Updated: Oct 5, 2022
Here's a response on Reddit to yesterday's post (saying it's ok to rest a bit sometimes):
"I struggle a lot with “deserve” or as you call it my “birth right”. How do we know we deserve it? How do we know we’ve done enough to earn those things? What makes me so great that I deserve all that? I’ve made some headway by just think of it through my children - that I believe they deserve these things and more, without requirements so why don’t I also deserve without requirements? I’m still working on it. It’s just really weird to me, like when you go to a friends house and see how their family does something differently, not wrongly or creepily just different, and it catches you off guard and you think “wtf”."
TL;dr - there’s a difference between birthright and judgment. If you want to get free from self-esteem struggles, it might help to translate judgements into core values conversations. You’ll find a starter list of questions below that can help. Just remember: We might feel grief about our mistakes and limitations, and grief can take time to heal, but our mistakes and limitations don’t make us unworthy or bad. (Scroll down for full text.)
Correct me if I’m wrong, but it seems like you sometimes wonder if you are worthy, if you have done good, if you are good enough, or if it is OK to feel good about yourself or feel deserving of good things?
There’s a difference between worthiness and birthright. Think about your breath. Do you have to meet some bar of accomplishment to be able to inhale or exhale? Of course not. There are certain things we are born with, that we don’t have to earn.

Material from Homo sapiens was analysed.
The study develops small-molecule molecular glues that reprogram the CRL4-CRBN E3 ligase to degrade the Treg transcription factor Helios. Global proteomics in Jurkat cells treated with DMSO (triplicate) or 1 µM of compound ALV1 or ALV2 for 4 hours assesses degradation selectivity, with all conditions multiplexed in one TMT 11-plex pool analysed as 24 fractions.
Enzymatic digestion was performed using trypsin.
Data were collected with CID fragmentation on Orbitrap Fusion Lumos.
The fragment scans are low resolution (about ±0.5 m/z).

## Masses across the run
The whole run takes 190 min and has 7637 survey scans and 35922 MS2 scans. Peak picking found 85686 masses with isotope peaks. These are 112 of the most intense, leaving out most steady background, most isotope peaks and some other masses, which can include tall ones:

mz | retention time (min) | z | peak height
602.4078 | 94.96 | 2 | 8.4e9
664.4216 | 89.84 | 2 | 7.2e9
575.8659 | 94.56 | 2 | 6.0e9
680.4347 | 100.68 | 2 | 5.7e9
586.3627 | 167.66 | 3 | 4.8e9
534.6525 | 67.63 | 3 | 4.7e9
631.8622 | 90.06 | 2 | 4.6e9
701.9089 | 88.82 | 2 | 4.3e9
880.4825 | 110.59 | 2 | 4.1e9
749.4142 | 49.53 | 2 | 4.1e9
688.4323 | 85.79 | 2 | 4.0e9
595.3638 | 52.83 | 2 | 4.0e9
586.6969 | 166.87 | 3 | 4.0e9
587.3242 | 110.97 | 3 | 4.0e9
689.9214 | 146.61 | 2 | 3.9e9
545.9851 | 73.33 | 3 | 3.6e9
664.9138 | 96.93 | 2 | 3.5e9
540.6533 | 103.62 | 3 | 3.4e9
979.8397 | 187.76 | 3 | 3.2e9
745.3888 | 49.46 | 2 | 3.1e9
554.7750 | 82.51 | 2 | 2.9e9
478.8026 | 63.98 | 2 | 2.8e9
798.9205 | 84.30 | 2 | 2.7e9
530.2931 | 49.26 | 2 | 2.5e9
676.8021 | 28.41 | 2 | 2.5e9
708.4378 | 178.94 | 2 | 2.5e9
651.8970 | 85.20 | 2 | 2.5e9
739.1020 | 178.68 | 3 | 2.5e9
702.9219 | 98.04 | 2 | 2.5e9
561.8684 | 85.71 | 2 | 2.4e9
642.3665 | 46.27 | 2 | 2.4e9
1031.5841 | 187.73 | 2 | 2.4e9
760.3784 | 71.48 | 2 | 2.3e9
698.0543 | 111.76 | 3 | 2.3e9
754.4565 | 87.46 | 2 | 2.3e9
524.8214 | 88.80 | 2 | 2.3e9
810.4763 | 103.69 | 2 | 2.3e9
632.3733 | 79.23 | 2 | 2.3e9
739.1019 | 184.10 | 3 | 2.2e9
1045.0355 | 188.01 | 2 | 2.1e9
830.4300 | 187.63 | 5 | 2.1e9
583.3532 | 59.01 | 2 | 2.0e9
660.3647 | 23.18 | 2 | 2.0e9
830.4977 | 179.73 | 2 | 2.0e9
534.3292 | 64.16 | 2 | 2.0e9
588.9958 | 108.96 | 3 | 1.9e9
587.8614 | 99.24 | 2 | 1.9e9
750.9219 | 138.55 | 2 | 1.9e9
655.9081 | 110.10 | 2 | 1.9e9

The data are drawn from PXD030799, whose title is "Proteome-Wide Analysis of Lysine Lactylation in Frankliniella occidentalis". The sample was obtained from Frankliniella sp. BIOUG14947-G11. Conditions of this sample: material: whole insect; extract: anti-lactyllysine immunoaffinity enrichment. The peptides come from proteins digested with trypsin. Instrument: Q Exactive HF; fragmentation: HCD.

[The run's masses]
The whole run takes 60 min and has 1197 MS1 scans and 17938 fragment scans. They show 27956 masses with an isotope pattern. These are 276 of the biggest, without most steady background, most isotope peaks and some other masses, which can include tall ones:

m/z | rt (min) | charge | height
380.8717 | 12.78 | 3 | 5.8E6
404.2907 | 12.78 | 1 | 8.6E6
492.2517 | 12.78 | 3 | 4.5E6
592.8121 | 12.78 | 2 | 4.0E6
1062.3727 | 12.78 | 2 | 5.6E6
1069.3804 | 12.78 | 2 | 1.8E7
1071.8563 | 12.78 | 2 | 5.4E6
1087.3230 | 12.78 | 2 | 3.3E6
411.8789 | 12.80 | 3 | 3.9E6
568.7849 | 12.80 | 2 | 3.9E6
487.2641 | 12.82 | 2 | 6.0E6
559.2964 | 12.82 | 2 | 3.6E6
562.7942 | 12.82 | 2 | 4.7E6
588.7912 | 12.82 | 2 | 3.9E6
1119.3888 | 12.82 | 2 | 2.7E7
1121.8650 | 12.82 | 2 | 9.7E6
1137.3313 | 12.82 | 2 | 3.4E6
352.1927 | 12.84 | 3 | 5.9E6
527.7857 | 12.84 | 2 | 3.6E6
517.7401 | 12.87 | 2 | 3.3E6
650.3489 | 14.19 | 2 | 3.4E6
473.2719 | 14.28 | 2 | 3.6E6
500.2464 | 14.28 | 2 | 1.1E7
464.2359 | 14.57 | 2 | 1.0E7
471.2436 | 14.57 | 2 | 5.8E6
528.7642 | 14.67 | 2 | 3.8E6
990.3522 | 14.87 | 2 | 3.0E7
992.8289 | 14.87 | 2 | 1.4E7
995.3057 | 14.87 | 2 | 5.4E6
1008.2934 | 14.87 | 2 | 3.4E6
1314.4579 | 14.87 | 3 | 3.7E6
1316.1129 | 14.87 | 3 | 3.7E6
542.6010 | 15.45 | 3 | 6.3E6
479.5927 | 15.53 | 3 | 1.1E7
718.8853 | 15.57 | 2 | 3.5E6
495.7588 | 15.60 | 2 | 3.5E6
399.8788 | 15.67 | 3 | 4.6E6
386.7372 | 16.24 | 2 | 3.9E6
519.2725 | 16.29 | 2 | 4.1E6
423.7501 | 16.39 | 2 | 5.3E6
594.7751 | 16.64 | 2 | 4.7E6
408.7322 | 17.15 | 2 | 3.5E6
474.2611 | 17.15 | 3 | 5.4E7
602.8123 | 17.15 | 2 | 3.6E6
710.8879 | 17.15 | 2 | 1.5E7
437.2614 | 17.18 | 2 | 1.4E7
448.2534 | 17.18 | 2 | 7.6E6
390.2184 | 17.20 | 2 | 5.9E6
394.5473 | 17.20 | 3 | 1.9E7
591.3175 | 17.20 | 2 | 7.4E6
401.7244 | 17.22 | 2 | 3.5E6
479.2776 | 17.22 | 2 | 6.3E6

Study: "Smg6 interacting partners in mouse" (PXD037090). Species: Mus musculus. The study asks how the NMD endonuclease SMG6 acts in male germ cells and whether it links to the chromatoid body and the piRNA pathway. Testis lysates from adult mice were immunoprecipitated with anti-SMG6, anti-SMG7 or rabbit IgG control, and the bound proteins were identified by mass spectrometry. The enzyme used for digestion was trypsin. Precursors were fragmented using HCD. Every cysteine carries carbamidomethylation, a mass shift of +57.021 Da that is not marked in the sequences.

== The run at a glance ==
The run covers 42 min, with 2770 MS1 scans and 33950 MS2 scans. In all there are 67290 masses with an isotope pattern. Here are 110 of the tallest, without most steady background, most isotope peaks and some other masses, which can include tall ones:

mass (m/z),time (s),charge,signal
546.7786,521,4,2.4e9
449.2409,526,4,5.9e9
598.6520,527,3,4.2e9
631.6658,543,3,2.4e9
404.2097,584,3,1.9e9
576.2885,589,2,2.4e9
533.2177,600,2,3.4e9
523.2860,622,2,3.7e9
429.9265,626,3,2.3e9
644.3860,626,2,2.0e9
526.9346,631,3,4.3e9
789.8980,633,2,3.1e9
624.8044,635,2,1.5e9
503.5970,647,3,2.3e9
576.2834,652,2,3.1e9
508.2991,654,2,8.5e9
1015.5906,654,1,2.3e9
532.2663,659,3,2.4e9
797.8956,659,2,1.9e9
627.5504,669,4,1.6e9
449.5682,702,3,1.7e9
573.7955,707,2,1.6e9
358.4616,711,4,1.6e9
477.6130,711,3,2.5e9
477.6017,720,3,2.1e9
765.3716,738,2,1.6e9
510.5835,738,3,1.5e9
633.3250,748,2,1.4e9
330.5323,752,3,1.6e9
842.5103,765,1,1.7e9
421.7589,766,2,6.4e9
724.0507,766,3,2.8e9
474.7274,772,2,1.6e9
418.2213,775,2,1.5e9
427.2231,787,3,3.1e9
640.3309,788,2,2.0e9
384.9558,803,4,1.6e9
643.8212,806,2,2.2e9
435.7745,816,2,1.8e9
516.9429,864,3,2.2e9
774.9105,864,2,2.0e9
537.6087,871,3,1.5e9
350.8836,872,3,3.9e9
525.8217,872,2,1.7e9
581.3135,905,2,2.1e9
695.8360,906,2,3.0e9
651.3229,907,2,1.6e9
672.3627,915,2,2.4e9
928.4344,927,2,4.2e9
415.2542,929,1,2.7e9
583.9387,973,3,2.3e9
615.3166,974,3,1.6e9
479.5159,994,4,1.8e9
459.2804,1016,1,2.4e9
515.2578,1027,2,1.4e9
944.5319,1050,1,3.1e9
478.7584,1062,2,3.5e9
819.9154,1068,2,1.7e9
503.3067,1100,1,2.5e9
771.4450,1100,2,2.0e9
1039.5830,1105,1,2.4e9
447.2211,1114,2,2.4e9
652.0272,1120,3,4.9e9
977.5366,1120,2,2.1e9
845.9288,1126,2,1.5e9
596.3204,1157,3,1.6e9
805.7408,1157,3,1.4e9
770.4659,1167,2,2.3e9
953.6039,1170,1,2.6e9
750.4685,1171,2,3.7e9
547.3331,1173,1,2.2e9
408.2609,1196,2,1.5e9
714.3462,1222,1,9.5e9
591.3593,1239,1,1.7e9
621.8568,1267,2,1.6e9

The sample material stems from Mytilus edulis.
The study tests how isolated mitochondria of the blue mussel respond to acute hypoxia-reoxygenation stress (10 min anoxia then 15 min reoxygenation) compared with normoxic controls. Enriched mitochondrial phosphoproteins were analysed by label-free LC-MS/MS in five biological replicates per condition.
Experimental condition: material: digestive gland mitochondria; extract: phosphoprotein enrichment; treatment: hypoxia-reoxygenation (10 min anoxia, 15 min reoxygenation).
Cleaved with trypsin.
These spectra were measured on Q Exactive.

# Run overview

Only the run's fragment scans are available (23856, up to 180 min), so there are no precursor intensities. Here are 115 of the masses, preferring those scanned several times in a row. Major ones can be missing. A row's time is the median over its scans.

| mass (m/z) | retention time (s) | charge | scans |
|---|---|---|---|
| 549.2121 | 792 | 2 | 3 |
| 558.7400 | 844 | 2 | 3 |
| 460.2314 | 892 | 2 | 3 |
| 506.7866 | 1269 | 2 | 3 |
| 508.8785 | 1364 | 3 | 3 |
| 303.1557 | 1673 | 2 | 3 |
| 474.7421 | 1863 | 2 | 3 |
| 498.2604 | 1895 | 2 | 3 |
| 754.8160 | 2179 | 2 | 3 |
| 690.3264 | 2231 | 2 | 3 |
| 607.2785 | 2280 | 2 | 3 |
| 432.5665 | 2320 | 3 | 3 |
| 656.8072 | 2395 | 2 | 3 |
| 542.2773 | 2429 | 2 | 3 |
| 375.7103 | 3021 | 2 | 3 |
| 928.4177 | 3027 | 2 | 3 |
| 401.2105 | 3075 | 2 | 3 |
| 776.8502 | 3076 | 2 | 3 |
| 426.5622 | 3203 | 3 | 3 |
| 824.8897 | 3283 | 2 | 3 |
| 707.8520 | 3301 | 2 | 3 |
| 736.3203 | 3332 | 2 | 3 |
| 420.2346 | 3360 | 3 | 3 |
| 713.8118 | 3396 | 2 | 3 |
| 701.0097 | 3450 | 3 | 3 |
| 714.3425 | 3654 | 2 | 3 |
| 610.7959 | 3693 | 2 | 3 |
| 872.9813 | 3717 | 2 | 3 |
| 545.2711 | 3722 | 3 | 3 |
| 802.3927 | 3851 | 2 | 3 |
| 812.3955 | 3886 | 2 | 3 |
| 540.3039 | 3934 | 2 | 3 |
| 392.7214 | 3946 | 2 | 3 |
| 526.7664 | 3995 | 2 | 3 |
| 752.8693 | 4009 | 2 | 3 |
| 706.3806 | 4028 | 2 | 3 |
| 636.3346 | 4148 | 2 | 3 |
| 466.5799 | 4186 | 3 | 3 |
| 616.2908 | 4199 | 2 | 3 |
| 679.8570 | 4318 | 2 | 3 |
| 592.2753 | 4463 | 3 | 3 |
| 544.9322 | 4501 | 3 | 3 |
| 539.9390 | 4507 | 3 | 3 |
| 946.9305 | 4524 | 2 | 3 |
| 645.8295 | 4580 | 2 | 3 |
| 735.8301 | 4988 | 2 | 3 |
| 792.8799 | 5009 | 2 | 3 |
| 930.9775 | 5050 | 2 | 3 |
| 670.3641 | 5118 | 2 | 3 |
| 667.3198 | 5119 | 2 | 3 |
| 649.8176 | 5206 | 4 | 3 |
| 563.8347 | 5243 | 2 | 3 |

There is also a moment of pause, a rest moment, between the inhale and the exhale. If you make a mistake, or if you make 1000 mistakes, does your body or the universe take away this moment between the inhale and exhale? Of course not.
A moment of rest, just like the pause in your breath, is part of nature and part of your birthright. You are born with it, it is your right, in the same way you have a right to breathe as a living being. If you are alive, you get to take a moment of rest sometimes.
Now, about worthiness.
Now we are talking about judgement and self-esteem. Judgement asks, “Are you a good person or a bad person?” We judge ourselves, other people judge us, we judge them. Good/bad, right/wrong, guilt, punishment, these all relate to judgements.
Judgments are more meaningful, and more actionable, when they are translated into the underlying core values.
If you feel guilty or unworthy or undeserving, that may be a symptom of unconscious core values in you that need attention, care and action. Or you may be replaying someone else’s harsh judgments.
These questions might help you reveal the core values behind those judgments:
What is one specific action that is being judged?
What innocent core values might that action be Trying to feed or care for?
What core values are Not taken care of by the action being judged?
What requests/actions can that create a win-win for both sides?
(Click here for a sample list of core values.)
Just remember: We might feel grief about losses, mistakes and human limitations, and grief can take time to heal, but loss, mistakes and limitations don’t make us unworthy or bad.